printfn "StdDev12 - %A" (stats.stddev12 data)
        printfn "Skew - %A" (stats.skew data)
        printfn "Kurtosis - %A" (stats.kurtosis data)
    
        
    

    Its pretty straight forward code. I could’ve done the same in C# and with LINQ it would be pretty much be the same number of Lines. The one thing I like in this implementation is pipe forwarding operator (|>) in F#. To me it makes it so much easier to read the code. I wish I could do that in C#.

     

    Written by nbvasu

    June 10, 2009 at 4:35 pm

    Posted in F#

    Stackoverflow

    leave a comment »

    I’ve recently started to post answers at Stackoverflow.

    I think its a good way to contribute to the developer community and is a great medium to exchange ideas / solutions. I like their interface and is well done.

    Its been a week since I started to post, I’ve got a score of 145. Check out my profile here

    Written by nbvasu

    June 10, 2009 at 12:21 pm

    Posted in General

    Differences Between WPF and Silverlight

    leave a comment »

    Check this out here

    Written by nbvasu

    June 10, 2009 at 11:57 am

    Posted in General

    C# Yield Keyword

    leave a comment »

    According to MSDN “Used in an iterator block to provide value to the enumerator object or to signal the end of iteration”. But there is much more to this keyword, which I found is not explained well (at least to me) in the documentation. You’ll see that yield keyword is sort of foundation to LINQ concepts and introduces the notion of lazy evaluation (which people familiar with Functional Programming know).

    Yield allows one enumerable function to be implemented in terms of another. It avoids lot of code that we had to write in order to expose a custom enumerator. This was introduced in C# 2.0 and back then I was able to write the code below

    public class MyCollection<T>
    {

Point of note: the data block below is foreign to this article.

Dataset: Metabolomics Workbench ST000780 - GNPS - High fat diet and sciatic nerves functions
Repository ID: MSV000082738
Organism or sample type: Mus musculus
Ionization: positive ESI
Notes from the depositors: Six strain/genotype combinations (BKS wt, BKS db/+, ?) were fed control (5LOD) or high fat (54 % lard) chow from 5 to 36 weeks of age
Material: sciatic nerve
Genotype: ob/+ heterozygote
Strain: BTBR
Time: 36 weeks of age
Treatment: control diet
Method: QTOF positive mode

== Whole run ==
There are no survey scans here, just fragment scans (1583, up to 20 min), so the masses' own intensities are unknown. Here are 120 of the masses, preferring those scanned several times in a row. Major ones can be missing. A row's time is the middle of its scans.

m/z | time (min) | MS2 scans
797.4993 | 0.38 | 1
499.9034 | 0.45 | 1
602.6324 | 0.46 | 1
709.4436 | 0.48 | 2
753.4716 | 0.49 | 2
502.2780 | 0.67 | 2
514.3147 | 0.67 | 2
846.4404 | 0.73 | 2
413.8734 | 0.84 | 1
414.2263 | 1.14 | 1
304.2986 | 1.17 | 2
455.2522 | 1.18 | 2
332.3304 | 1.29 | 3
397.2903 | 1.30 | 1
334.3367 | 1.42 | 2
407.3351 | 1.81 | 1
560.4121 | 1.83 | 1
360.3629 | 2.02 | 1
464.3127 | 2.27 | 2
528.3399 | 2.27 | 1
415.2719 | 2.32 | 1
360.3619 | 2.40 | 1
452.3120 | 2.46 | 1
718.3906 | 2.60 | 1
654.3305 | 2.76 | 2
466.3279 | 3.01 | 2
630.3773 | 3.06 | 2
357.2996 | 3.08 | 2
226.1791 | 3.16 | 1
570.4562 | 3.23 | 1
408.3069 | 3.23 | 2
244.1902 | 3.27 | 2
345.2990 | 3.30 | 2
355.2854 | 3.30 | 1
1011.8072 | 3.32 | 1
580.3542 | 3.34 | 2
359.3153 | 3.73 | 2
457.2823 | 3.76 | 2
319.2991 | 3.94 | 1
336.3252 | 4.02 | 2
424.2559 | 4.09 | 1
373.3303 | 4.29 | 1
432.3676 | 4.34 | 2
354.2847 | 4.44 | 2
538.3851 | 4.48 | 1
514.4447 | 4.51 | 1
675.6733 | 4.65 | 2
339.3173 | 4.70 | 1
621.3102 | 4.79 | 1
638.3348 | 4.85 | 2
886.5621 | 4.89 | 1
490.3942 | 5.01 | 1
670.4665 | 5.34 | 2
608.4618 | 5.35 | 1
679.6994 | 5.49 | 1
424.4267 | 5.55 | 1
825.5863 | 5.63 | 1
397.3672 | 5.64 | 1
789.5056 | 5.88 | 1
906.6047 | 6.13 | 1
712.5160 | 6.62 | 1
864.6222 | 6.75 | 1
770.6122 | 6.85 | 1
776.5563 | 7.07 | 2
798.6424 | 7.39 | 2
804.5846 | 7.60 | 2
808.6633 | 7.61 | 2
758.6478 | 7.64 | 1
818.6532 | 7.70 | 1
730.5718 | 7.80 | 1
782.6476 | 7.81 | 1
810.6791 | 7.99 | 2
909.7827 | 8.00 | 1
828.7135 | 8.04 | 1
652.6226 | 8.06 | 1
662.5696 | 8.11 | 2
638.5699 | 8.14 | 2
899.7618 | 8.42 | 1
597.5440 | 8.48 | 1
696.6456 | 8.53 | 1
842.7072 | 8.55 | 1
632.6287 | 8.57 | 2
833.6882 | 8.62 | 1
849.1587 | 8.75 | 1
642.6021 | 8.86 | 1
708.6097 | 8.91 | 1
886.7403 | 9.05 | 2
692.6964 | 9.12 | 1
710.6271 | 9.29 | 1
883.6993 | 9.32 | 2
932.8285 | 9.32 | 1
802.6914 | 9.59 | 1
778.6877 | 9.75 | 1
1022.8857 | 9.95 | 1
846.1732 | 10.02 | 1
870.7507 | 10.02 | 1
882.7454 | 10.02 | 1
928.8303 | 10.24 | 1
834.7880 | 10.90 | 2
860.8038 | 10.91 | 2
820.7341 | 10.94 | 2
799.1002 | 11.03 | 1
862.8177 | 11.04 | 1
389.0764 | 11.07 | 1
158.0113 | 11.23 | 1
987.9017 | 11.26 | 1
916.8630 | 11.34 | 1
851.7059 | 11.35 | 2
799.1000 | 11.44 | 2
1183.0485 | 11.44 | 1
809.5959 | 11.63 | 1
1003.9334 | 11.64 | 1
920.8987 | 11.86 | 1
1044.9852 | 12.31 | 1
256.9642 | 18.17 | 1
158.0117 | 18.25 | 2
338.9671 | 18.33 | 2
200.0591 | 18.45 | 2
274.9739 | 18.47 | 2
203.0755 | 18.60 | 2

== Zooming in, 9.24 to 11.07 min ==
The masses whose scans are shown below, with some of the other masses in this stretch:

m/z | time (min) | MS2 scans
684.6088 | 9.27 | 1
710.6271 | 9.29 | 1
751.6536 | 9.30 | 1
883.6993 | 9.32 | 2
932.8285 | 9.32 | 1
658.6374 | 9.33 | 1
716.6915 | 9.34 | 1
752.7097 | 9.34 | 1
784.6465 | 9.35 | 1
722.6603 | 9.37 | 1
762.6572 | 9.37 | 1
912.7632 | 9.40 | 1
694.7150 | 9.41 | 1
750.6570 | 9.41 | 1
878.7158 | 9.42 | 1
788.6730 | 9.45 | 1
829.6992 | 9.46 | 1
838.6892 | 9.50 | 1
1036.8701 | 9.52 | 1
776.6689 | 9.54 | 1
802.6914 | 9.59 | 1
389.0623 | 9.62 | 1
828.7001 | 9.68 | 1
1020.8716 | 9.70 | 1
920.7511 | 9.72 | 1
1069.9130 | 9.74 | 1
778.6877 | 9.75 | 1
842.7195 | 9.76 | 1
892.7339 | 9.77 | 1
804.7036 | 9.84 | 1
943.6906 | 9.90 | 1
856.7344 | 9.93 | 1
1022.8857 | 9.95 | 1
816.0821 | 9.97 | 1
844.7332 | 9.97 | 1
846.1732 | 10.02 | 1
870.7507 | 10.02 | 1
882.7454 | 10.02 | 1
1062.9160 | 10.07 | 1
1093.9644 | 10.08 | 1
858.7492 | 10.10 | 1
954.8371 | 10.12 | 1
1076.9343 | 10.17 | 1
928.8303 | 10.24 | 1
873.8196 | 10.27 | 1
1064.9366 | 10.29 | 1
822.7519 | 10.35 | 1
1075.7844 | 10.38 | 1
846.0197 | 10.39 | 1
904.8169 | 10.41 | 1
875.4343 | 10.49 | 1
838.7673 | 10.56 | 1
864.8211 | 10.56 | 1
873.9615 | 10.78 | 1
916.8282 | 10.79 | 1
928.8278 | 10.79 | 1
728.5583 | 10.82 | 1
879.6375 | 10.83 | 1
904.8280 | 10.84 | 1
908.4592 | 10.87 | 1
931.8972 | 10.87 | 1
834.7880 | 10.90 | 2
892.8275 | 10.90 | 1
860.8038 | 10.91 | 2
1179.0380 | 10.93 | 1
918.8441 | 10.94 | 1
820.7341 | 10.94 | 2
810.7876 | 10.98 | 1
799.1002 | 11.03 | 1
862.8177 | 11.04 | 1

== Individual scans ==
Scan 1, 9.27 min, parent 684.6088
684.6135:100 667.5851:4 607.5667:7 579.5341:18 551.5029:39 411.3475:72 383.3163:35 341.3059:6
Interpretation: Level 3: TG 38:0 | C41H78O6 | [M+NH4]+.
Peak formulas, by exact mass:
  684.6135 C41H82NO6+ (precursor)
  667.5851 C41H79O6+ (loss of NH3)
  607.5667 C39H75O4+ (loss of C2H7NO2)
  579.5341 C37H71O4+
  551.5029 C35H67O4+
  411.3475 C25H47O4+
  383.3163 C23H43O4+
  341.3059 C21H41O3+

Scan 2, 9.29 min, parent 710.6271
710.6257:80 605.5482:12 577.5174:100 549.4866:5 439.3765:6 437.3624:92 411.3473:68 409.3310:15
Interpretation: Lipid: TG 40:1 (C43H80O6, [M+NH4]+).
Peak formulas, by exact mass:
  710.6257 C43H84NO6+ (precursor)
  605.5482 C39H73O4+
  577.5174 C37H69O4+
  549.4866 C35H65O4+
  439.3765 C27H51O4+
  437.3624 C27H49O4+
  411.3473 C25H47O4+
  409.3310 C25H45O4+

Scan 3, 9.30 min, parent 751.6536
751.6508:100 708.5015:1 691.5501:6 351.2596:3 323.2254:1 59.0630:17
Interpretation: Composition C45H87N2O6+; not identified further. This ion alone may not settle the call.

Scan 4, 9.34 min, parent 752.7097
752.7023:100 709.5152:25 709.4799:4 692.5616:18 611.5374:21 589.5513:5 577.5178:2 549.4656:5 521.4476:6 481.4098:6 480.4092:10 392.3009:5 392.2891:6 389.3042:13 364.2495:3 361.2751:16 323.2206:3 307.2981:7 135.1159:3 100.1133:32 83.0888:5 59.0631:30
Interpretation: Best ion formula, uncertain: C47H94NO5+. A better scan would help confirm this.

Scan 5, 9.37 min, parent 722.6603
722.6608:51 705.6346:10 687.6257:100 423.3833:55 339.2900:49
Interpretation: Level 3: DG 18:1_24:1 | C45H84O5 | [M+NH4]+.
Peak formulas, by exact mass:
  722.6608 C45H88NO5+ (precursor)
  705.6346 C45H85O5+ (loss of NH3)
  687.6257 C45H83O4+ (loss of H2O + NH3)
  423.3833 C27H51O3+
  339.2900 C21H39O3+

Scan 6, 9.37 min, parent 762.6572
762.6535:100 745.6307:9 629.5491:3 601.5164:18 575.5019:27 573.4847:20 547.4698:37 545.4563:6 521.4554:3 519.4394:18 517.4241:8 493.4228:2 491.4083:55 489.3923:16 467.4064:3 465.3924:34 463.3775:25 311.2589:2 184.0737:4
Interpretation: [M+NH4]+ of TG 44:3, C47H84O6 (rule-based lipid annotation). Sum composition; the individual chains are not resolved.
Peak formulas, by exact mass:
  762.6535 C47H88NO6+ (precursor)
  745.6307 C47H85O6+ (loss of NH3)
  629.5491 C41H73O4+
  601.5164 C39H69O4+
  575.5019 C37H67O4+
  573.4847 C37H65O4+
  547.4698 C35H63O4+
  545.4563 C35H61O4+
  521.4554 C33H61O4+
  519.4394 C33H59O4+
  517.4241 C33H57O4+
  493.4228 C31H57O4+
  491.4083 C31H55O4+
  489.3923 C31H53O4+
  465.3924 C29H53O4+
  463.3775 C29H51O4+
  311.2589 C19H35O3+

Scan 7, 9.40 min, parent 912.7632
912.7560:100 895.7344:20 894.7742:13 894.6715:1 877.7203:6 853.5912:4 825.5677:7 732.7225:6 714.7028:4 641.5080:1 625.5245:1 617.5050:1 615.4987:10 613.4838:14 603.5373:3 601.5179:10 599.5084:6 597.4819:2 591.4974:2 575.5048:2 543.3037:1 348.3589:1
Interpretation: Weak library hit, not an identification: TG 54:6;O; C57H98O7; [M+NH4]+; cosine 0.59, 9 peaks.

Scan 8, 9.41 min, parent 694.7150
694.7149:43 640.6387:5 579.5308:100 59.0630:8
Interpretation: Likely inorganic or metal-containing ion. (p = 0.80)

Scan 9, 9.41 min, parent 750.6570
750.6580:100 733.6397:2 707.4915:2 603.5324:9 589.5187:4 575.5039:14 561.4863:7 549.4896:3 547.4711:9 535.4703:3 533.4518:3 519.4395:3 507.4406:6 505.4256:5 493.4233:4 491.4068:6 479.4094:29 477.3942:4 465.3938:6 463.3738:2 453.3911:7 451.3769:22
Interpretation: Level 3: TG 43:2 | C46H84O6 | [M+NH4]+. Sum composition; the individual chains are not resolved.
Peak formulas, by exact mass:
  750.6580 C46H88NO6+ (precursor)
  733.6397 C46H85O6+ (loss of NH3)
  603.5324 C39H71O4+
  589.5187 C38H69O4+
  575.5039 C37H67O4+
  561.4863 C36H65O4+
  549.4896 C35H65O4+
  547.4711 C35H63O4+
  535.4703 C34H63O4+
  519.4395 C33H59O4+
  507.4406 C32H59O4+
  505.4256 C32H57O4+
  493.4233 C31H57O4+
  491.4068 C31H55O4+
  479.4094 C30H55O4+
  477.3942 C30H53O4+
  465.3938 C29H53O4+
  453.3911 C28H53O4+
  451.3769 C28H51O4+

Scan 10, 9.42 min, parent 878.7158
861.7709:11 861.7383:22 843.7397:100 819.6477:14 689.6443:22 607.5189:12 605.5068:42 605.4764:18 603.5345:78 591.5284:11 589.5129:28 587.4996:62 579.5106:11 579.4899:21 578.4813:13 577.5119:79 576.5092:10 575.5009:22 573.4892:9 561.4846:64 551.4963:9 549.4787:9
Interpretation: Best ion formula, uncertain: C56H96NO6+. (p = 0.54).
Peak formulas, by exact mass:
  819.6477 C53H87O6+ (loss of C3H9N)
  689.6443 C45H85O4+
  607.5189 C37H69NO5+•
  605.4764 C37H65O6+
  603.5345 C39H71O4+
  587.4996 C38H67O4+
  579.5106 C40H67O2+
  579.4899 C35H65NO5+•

private List<T> Items;
    
        ...
    
        public IEnumerable<T> FindAll(Predicate<T> pPredicate)
        {
            foreach (T lItem in Items)
            {
                if (pPredicate.Invoke(lItem))
                    yield return lItem;
            }
        }
    }

    I didn’t pay attention to this until I started to use LINQ / Functional Programming concepts. The reason is yield return exhibits a lazy evaluation / deferred execution behaviors. I didn’t get it at first. For this I had to understand the behavior of the IEnumerator.

    Enumerators are used to read data in a collection. Initially, the enumerator is positioned before the first element. You must call MoveNext to advance the enumerator and retrieve the value using Current property. MoveNext tells you whether you’ve hit the end of collection by returning false.

    When you use yield keyword, the compiler internally creates an Enumerator class that keeps the state of current iteration. When you are iterating a collection that is implemented using yield return, you’re moving from item to item in the Enumerator using MovingNext method. That’s the key right here for the lazy evaluation.

    When the code encounters a yield return statement, it gets the item from the enumerator and returns it to the caller. Any other code following the yield statement is not executed and the next item is not processed, until the caller requests for the next item. This is where lazy evaluation comes into picture. You don’t have to enumerate all the items in the collection, and you do so only if the caller asks for it.  Also, when a method has a yield statement, the execution of method doesn’t begin until the calling method first iterates over the resulting IEnumerable. This is known as Deferred Execution. With these, you can chain iterators without actually enumerating anything until you actually need them.

    This is the foundation block for LINQ. LINQ Operators like Select, Where, etc are implemented as iterators that are created with yield statement.

    For further reading, I would recommend these articles

    Written by nbvasu

    May 20, 2009 at 3:35 pm

    Posted in C#

    Project Euler #30

    leave a comment »

    Problem: Find the sum of all the numbers that can be written as the sum of fifth powers of their digits.

    Answer: 443839

    Solution:

    My first pass was to check all numbers between 2 and 1 million. Then I realized that I could reduce the range. The max value for a digit is 9^5 (59049) and the max number could be 59049 times number of digits. This is more of a brute force. I’m sure there is a better way to get down the max range. I’ve reused my ToDigits extension method.

    var x =  Enumerable.Range(2, 295245)
              .Where(pArg => pArg.ToDigits().Sum(pArg1 => Math.Pow(pArg1, 5)) == pArg)
              .Select(pArg => pArg);
    var lAnswer = x.Sum();

     

    Time: 930 ms

    Written by nbvasu

    May 19, 2009 at 10:47 pm

    Posted in C#, Euler